Category: Health Fraud

The 2nd Yale Research Symposium on Complementary and Integrative Medicine. Part I

March 4, 2010 Today I went to the one-day, 2nd Yale Research Symposium on Complementary and Integrative Medicine. Many of you will recall that the first version of this conference occurred in April, 2008. According to Yale’s Continuing Medical Education website, the first conference “featured presentations from experts in CAM/IM from Yale and other leading medical institutions and drew national and international...

/ March 5, 2010

Zeo Personal Sleep Coach

 Sleep that knits up the ravelled sleeve of care The death of each day’s life, sore labour’s bath Balm of hurt minds, great nature’s second course, Chief nourisher in life’s feast.    –William Shakespeare, Macbeth The company that makes the Zeo Personal Sleep Coach  kindly sent me one of their devices to try out. It’s a nifty little gadget, and if you are a...

/ March 2, 2010

The Winkler County nurse case and the problem of physician accountability

A MISCARRIAGE OF JUSTICE THAT HAD A (SORT OF) HAPPY ENDING Back in September and then again last week, I wrote briefly (for me) about an incident that I considered to be a true miscarriage of justice, namely the prosecution of two nurses for having reported the dubious and substandard medical practices of a physician on the staff of Winkler County Hospital...

/ February 15, 2010

The autism “biomed” movement: Uncontrolled and unethical experimentation on autistic children

Ever since I first discovered the anti-vaccine movement, first on Usenet, specifically on a Usenet newsgroup devoted to discussing alternative medicine (misc.health.alternative, or m.h.a. for short) and then later on web and on blogs, there have been two things that have horrified me. First, there are the claims that children suffer all sorts of harm from vaccines, be it being made autistic...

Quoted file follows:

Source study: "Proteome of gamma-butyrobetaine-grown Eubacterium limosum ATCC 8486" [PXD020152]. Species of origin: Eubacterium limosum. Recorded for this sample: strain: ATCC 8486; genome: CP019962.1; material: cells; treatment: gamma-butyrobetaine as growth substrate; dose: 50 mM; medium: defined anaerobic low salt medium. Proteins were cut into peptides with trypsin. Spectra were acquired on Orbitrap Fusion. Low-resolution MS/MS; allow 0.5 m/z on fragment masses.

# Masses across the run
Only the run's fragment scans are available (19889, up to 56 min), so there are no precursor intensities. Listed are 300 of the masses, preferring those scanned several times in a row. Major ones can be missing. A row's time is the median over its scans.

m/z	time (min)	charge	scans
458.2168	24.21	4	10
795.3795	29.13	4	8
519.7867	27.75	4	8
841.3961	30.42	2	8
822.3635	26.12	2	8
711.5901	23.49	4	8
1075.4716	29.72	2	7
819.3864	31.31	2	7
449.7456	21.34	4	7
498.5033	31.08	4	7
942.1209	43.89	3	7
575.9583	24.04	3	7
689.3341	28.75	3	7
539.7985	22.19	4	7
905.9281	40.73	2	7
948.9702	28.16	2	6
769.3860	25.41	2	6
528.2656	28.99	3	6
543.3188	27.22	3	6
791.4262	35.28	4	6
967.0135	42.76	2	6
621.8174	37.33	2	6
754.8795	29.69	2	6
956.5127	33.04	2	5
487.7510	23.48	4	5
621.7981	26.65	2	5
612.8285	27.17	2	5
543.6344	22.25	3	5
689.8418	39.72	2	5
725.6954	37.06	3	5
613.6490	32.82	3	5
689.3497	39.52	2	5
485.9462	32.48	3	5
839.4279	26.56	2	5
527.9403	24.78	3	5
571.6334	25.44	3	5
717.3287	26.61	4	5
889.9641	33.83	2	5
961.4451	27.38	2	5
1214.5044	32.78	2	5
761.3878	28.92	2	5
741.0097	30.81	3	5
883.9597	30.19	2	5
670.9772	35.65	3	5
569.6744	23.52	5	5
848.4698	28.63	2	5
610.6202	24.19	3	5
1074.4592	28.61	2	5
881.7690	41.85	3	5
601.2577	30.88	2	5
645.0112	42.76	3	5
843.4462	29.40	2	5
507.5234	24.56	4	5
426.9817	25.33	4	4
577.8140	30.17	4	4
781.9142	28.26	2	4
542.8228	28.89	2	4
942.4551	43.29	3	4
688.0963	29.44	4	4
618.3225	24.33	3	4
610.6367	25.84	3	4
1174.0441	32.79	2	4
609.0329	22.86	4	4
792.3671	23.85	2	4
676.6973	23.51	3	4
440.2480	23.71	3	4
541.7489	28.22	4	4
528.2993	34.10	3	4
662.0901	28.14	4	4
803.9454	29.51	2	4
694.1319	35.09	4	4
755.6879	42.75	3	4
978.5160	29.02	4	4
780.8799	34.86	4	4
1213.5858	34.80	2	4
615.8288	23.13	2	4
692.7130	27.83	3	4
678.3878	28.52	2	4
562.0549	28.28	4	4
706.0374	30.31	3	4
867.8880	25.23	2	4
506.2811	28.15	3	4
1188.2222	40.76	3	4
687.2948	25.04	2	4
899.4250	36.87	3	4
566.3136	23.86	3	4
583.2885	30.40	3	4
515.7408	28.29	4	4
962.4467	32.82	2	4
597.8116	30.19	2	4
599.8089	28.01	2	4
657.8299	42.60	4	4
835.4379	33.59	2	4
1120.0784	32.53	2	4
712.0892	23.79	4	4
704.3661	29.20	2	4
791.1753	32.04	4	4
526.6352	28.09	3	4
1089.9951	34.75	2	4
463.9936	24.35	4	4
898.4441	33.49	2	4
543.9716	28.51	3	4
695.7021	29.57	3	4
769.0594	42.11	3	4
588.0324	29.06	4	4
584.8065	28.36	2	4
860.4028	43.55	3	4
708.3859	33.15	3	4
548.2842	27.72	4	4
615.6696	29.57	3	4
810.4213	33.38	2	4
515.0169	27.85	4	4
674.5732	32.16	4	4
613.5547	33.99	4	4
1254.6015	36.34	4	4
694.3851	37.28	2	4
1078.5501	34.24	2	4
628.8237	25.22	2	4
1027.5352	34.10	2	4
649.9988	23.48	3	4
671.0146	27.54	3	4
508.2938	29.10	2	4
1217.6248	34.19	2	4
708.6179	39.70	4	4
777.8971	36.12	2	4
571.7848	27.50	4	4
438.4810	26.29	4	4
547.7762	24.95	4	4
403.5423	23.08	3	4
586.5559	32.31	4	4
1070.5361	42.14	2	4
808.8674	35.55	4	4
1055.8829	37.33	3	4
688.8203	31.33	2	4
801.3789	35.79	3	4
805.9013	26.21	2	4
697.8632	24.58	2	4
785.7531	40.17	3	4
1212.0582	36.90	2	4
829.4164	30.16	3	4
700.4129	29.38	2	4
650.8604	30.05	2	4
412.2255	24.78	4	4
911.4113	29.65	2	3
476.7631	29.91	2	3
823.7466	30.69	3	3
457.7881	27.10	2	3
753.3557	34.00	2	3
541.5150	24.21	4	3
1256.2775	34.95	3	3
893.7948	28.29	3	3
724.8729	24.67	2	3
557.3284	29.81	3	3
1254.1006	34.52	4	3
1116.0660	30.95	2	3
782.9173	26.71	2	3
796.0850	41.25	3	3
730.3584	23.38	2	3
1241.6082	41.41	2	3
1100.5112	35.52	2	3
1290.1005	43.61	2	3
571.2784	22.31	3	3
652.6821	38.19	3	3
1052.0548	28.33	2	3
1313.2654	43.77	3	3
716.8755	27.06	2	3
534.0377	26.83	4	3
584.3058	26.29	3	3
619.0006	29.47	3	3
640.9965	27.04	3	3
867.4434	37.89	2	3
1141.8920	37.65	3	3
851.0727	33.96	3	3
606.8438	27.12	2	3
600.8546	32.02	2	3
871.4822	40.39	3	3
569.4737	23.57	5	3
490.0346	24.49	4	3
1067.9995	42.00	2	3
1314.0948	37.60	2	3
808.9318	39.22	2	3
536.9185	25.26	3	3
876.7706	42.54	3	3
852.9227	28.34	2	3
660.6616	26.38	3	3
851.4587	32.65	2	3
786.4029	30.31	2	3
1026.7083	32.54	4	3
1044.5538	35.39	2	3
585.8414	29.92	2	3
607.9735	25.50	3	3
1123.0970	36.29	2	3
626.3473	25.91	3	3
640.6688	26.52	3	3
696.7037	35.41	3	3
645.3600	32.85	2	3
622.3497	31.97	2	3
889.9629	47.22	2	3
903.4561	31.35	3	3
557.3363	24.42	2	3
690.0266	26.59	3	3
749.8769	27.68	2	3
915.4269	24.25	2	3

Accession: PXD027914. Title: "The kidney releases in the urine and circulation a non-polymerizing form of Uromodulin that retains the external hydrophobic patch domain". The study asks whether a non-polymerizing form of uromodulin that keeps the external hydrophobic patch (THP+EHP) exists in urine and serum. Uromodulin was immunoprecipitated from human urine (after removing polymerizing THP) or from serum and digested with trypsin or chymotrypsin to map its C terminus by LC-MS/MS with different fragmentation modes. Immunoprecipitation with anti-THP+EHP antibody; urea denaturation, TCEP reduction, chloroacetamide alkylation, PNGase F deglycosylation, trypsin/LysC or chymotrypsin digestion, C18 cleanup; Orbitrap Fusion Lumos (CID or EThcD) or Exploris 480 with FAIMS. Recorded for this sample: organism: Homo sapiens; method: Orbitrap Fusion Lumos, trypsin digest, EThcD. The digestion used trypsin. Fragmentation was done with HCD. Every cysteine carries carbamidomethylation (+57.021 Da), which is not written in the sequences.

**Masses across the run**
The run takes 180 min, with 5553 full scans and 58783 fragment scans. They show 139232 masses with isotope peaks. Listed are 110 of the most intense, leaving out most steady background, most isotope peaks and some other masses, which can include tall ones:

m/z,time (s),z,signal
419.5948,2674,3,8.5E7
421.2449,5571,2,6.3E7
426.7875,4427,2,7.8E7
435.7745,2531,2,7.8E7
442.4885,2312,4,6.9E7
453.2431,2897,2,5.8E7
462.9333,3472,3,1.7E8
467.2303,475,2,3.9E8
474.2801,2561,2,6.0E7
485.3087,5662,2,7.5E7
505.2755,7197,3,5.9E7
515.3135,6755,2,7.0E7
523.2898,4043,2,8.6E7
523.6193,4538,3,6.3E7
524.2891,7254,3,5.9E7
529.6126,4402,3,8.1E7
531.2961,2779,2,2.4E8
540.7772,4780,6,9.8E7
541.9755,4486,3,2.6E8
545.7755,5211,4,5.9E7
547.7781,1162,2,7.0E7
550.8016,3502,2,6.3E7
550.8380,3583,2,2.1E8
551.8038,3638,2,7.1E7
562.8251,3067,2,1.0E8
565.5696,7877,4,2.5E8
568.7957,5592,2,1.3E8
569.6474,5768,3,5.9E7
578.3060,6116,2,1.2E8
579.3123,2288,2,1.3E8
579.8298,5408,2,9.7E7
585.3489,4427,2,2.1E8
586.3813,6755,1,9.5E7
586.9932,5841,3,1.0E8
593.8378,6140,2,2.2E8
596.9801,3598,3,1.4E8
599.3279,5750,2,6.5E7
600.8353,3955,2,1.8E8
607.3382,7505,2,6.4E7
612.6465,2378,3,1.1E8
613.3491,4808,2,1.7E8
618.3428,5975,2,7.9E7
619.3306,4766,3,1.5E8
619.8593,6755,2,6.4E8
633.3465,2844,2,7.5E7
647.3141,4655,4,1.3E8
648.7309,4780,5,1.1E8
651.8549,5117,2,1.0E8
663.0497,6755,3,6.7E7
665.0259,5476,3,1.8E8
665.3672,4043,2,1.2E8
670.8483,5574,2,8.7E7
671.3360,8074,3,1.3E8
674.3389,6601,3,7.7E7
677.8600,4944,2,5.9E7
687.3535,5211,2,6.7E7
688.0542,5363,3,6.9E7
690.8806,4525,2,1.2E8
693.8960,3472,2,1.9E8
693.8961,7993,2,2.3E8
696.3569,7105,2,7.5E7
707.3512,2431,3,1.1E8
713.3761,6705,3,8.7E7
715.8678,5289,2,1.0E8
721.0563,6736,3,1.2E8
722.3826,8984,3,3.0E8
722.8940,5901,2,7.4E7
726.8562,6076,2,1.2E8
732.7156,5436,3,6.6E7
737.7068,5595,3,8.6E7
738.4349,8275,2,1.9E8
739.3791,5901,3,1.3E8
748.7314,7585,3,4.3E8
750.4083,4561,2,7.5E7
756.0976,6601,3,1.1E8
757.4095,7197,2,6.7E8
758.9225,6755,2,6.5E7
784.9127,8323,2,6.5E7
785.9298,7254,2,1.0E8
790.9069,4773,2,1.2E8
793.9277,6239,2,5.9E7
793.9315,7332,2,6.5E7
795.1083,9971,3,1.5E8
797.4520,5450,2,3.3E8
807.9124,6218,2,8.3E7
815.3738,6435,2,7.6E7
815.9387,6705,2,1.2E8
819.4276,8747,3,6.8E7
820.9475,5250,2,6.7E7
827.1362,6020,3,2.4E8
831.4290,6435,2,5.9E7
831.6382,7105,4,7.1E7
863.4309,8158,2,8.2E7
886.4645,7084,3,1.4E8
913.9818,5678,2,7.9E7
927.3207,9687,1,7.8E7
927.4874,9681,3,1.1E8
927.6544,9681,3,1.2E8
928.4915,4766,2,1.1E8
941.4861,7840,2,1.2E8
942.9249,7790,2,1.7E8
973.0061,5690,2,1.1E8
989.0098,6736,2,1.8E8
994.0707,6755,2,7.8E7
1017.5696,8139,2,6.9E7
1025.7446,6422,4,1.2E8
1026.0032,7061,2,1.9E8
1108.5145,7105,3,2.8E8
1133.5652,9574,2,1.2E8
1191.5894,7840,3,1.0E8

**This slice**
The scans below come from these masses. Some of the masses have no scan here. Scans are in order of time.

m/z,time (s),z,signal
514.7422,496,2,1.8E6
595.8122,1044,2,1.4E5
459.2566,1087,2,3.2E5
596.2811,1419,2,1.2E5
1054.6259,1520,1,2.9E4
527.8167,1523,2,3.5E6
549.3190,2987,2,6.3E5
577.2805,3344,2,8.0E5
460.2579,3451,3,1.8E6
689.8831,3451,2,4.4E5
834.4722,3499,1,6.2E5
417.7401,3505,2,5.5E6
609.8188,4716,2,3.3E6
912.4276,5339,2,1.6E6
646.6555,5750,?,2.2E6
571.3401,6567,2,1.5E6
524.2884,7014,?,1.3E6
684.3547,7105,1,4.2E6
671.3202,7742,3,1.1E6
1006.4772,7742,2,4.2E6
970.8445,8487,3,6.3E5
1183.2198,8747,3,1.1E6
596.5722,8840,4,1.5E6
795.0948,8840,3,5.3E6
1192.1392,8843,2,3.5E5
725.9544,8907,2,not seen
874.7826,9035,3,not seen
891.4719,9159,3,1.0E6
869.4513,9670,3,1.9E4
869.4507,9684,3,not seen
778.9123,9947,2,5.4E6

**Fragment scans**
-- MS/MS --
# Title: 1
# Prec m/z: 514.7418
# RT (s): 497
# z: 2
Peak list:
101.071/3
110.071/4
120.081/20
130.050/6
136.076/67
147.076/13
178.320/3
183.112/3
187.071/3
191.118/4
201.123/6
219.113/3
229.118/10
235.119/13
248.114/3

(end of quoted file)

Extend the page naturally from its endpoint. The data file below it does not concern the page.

/ November 23, 2009
knee x-ray

A Case Study In Aggressive Quackery Marketing

With some degree of sadness I recently “outed” a former co-resident of mine who has turned to the dark side and begun putting money-making before truth and science. Without any clear evidence of benefit beyond placebo, platelet-rich plasma (PRP) is now being marketed aggressively as a cure-all for sports injuries. And at about $300 per injection (the NYT reports $2000/treatment), there’s plenty...

/ October 22, 2009

Health Care Bills: More Mischief in Washington

Forgive the departure from my usual verbosity. I’m on my way to a meeting, and I don’t have the time. Today I’ll report disturbing content found in health care bills that are competing for passage in Washington. Thanks to Linda Rosa for keeping our attention on language in one of the Senate bills: “S.1679 – Affordable Health Choices Act,” sponsored by (guess...

/ October 16, 2009

The “Iron Rule of Cancer”: The dangerous cancer quackery that is the “German New Medicine”

Given that I trained as a cancer surgeon, do laboratory and translational cancer research, and spend my clinical time taking care of breast cancer patients, not surprisingly one topic that gets me the most irritated and provokes a lot of my verbiage for SBM is cancer quackery. As I was perusing my list of posts the other day, it occurred to me...

/ October 5, 2009

The price of anti-vaccine fanaticism: Case histories

One of the major themes of SBM has been to combat one flavor of anti-SBM movement that believes, despite all the evidence otherwise, that vaccines cause autism and that autism can be reversed with all sorts of “biomedical” quackery. Many (but by no means all) of these so-called “biomedical” treatments are based on the false view that vaccines somehow caused autism. I...

/ September 28, 2009

Bill Maher endorses cancer quackery

Over the last five years or so, I’ve often asked, “Is Bill Maher really that ignorant?” I’ve come to the conclusion that he is, and a couple of weeks ago laid out the evidence why right here on this very blog. (Lately Maher has been issuing Tweets that call people who get flu shots “idiots.”) Indeed, I even included in the post...

/ September 27, 2009

“Gonzalez Regimen” for Cancer of the Pancreas: Even Worse than We Thought (Part II: Loose Ends)

Last week I discussed the dismal results of the “Gonzalez Trial” for cancer of the pancreas,* as reported in an article recently posted on the website of the Journal of Clinical Oncology. I promised that this week I’d discuss “troubling information, both stated and unstated [in the report],” and also some ethical issues. More has come to light in the past few...

/ September 20, 2009